Has the Increase in Charter Schools Decreased School Segregation or Made it Worse?
Where a person lives and which schools they attend are key factors in many life outcomes, including their economic mobility and long-term health. Americans’ access to high-quality schools is largely dependent on their neighborhood because most attend their local public schools.
The availability and rating of a neighborhood’s schools often influence where people choose to live. Families with higher incomes and white families opt to live in well-resourced areas with highly rated schools, reinforcing the residential segregation created by racist housing policies like redlining and exclusionary zoning.
School and neighborhood segregation are linked; segregated neighborhoods are more likely to have segregated schools. Segregation in schools can then lead to greater disparities in school funding and educational opportunities for Black and Latinx students.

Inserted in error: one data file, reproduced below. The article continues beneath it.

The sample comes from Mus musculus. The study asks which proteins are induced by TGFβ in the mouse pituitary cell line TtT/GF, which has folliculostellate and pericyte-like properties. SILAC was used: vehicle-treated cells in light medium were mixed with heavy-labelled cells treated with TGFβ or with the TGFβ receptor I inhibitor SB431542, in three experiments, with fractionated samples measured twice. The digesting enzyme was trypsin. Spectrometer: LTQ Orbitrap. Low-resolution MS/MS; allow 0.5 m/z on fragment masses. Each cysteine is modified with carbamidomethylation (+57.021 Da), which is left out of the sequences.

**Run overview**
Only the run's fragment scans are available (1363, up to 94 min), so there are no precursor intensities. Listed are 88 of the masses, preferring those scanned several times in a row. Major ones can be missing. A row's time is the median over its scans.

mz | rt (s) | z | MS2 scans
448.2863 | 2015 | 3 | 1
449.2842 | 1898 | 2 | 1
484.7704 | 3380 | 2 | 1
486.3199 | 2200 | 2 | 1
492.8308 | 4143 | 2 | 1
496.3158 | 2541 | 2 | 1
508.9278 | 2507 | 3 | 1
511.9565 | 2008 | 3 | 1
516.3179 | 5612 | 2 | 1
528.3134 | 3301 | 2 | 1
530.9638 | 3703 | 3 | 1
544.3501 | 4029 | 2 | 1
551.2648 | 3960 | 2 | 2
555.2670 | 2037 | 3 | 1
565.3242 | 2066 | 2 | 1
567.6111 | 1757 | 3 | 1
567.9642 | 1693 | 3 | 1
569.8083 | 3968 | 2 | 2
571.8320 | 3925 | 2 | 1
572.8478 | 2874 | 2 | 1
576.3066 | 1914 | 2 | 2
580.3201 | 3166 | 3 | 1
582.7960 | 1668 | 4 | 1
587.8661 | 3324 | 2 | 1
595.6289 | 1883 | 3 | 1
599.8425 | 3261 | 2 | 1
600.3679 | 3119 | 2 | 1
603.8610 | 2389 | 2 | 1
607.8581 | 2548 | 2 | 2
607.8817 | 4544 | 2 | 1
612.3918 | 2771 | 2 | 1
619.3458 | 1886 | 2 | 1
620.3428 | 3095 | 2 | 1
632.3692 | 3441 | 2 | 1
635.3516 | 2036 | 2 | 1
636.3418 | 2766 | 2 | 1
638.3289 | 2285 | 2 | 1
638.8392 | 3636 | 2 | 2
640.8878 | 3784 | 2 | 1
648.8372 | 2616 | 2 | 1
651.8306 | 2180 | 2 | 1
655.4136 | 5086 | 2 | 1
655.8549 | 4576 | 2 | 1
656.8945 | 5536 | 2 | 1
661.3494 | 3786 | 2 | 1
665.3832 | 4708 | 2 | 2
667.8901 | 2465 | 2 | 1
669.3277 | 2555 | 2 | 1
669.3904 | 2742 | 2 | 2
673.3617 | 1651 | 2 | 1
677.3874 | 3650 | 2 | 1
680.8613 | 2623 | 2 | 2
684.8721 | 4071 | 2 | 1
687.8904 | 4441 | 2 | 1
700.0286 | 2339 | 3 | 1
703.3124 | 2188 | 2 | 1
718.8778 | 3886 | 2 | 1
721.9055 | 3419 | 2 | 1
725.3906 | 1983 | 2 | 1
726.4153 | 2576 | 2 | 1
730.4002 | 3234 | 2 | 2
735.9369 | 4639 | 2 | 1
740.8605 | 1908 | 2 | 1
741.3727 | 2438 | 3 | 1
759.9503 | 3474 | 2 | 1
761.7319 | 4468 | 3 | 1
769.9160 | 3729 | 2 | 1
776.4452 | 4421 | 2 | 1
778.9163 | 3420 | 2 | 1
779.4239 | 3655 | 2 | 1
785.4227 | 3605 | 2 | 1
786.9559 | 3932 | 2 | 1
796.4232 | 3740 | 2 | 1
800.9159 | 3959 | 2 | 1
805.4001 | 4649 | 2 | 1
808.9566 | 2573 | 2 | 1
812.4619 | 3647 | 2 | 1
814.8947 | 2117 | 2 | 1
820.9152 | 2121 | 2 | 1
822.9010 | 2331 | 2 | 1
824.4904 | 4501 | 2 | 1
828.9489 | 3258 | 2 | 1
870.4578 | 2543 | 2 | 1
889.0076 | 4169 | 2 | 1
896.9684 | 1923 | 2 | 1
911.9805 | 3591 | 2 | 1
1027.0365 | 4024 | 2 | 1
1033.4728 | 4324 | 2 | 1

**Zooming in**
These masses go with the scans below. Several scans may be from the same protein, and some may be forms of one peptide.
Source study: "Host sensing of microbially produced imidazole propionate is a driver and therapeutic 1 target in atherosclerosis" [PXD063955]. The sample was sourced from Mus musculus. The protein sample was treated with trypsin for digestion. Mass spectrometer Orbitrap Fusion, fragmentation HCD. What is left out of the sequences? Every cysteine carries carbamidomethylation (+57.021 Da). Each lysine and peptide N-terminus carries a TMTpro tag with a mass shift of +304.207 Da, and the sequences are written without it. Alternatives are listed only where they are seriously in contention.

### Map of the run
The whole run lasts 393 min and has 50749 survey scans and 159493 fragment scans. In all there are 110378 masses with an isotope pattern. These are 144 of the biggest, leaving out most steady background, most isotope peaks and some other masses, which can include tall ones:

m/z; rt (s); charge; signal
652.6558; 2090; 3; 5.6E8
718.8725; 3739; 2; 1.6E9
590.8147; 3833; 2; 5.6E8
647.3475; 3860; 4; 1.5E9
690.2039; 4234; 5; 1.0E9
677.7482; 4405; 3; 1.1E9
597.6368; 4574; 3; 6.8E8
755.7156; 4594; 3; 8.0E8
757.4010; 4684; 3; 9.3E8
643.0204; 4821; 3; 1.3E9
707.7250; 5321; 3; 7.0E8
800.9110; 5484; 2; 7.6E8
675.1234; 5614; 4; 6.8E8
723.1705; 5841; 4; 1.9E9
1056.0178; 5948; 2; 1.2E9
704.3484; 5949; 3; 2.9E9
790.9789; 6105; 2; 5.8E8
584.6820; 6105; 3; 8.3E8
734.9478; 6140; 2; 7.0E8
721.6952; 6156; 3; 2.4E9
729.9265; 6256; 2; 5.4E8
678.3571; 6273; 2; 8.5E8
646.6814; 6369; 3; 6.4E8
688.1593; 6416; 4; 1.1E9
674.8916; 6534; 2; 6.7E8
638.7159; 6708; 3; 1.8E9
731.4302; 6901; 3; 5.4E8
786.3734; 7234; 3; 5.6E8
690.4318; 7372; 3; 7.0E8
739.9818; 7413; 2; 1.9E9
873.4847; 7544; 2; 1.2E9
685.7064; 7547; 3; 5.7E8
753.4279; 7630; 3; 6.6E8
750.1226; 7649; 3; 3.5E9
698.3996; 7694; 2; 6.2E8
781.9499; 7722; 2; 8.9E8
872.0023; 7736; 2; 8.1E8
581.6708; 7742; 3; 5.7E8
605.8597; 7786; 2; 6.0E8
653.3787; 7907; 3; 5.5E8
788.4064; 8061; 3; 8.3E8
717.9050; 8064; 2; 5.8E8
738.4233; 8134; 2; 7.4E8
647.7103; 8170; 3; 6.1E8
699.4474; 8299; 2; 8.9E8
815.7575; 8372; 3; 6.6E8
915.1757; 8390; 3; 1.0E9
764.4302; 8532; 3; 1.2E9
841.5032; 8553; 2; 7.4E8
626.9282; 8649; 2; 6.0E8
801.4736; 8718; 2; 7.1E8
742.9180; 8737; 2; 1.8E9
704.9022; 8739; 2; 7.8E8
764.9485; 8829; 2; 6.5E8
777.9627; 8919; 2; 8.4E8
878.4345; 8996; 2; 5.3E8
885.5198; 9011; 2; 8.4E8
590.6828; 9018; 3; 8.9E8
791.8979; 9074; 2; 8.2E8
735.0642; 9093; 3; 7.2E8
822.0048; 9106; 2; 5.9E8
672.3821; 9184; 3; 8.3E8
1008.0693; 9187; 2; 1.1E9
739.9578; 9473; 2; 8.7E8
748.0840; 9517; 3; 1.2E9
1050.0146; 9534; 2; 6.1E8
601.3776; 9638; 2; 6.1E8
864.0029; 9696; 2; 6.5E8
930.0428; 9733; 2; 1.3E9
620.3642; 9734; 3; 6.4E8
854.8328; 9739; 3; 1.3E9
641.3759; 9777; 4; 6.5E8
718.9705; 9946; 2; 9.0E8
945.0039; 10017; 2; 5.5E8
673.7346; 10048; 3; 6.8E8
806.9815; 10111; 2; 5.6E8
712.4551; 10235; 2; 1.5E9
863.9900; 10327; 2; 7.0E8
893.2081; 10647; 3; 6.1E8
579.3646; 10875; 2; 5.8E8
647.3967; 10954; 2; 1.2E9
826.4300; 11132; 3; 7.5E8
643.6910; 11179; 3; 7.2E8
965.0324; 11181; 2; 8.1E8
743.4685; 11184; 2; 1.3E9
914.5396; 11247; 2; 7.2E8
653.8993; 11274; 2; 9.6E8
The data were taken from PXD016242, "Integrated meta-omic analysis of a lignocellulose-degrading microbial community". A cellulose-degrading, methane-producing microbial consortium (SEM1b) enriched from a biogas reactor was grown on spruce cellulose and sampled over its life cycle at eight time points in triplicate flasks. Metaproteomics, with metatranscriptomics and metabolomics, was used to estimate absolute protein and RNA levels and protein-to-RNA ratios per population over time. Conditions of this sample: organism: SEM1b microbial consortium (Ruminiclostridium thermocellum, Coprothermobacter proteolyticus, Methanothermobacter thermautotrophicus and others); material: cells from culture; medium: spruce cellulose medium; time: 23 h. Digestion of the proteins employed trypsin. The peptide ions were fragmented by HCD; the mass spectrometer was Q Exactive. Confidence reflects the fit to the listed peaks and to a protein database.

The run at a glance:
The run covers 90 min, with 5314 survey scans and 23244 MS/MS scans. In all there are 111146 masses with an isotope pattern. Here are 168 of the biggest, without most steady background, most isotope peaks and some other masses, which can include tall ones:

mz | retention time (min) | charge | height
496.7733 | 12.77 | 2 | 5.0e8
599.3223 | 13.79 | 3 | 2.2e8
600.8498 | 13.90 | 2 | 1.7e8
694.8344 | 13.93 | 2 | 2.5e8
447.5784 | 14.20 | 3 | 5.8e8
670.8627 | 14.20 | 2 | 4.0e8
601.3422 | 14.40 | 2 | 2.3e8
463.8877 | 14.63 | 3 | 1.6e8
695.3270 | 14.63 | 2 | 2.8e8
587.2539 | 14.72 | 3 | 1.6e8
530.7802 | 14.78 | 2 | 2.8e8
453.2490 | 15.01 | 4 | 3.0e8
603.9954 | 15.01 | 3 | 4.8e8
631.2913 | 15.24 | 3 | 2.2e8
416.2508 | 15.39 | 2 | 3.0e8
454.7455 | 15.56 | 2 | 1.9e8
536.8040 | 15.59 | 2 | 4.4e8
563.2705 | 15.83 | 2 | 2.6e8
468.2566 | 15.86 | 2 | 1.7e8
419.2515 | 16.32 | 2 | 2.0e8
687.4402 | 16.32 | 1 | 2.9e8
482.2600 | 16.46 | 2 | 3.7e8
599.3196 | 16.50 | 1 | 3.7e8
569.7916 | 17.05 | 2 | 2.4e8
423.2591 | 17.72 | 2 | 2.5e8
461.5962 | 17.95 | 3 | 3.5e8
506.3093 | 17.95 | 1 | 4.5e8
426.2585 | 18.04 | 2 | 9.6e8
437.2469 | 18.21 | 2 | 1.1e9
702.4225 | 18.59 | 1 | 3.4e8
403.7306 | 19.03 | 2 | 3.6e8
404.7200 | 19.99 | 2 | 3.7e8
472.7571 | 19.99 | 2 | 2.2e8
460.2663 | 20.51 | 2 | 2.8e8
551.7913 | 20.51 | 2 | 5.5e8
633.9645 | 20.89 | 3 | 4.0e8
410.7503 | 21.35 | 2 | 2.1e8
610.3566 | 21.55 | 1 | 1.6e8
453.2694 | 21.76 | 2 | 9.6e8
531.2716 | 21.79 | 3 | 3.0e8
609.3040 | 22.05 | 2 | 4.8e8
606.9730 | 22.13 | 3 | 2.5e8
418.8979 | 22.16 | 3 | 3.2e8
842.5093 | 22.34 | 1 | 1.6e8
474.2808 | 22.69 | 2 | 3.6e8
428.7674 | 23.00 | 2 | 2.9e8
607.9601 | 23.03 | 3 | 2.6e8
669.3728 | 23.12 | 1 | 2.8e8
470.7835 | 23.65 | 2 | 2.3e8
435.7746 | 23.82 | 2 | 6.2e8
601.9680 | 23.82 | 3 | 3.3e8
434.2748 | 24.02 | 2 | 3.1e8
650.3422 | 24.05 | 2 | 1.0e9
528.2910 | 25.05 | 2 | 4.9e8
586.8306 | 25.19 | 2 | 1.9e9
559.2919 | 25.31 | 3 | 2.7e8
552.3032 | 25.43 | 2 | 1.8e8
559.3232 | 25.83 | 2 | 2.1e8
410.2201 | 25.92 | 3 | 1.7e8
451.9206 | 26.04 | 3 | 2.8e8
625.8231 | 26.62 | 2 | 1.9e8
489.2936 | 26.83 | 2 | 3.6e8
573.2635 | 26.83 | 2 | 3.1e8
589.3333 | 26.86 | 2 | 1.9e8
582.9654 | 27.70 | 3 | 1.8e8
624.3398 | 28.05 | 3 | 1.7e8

A schooling option blending elements of both public and private schools has emerged that can greatly affect the established neighborhood and school connection: charter schools. Promoted as a way to decrease segregation, research shows charter schools may actually increase it.
What are charter schools?
Since the first charter school in the Unites States opened in Minnesota in 1992, charter schools have seen steady growth in both the number of charter schools and the total number of enrolled students. They now enroll more than 3.4 million students, or about 7 percent of total public school students.
Though charter schools are publicly funded and don’t charge tuition, they differ from traditional public schools because they are operated by independent groups rather than local or state governments. Charter schools are exempt from certain state and local regulations and, instead, are required to meet the expectations laid out in their “charter”—the contract with their district or state.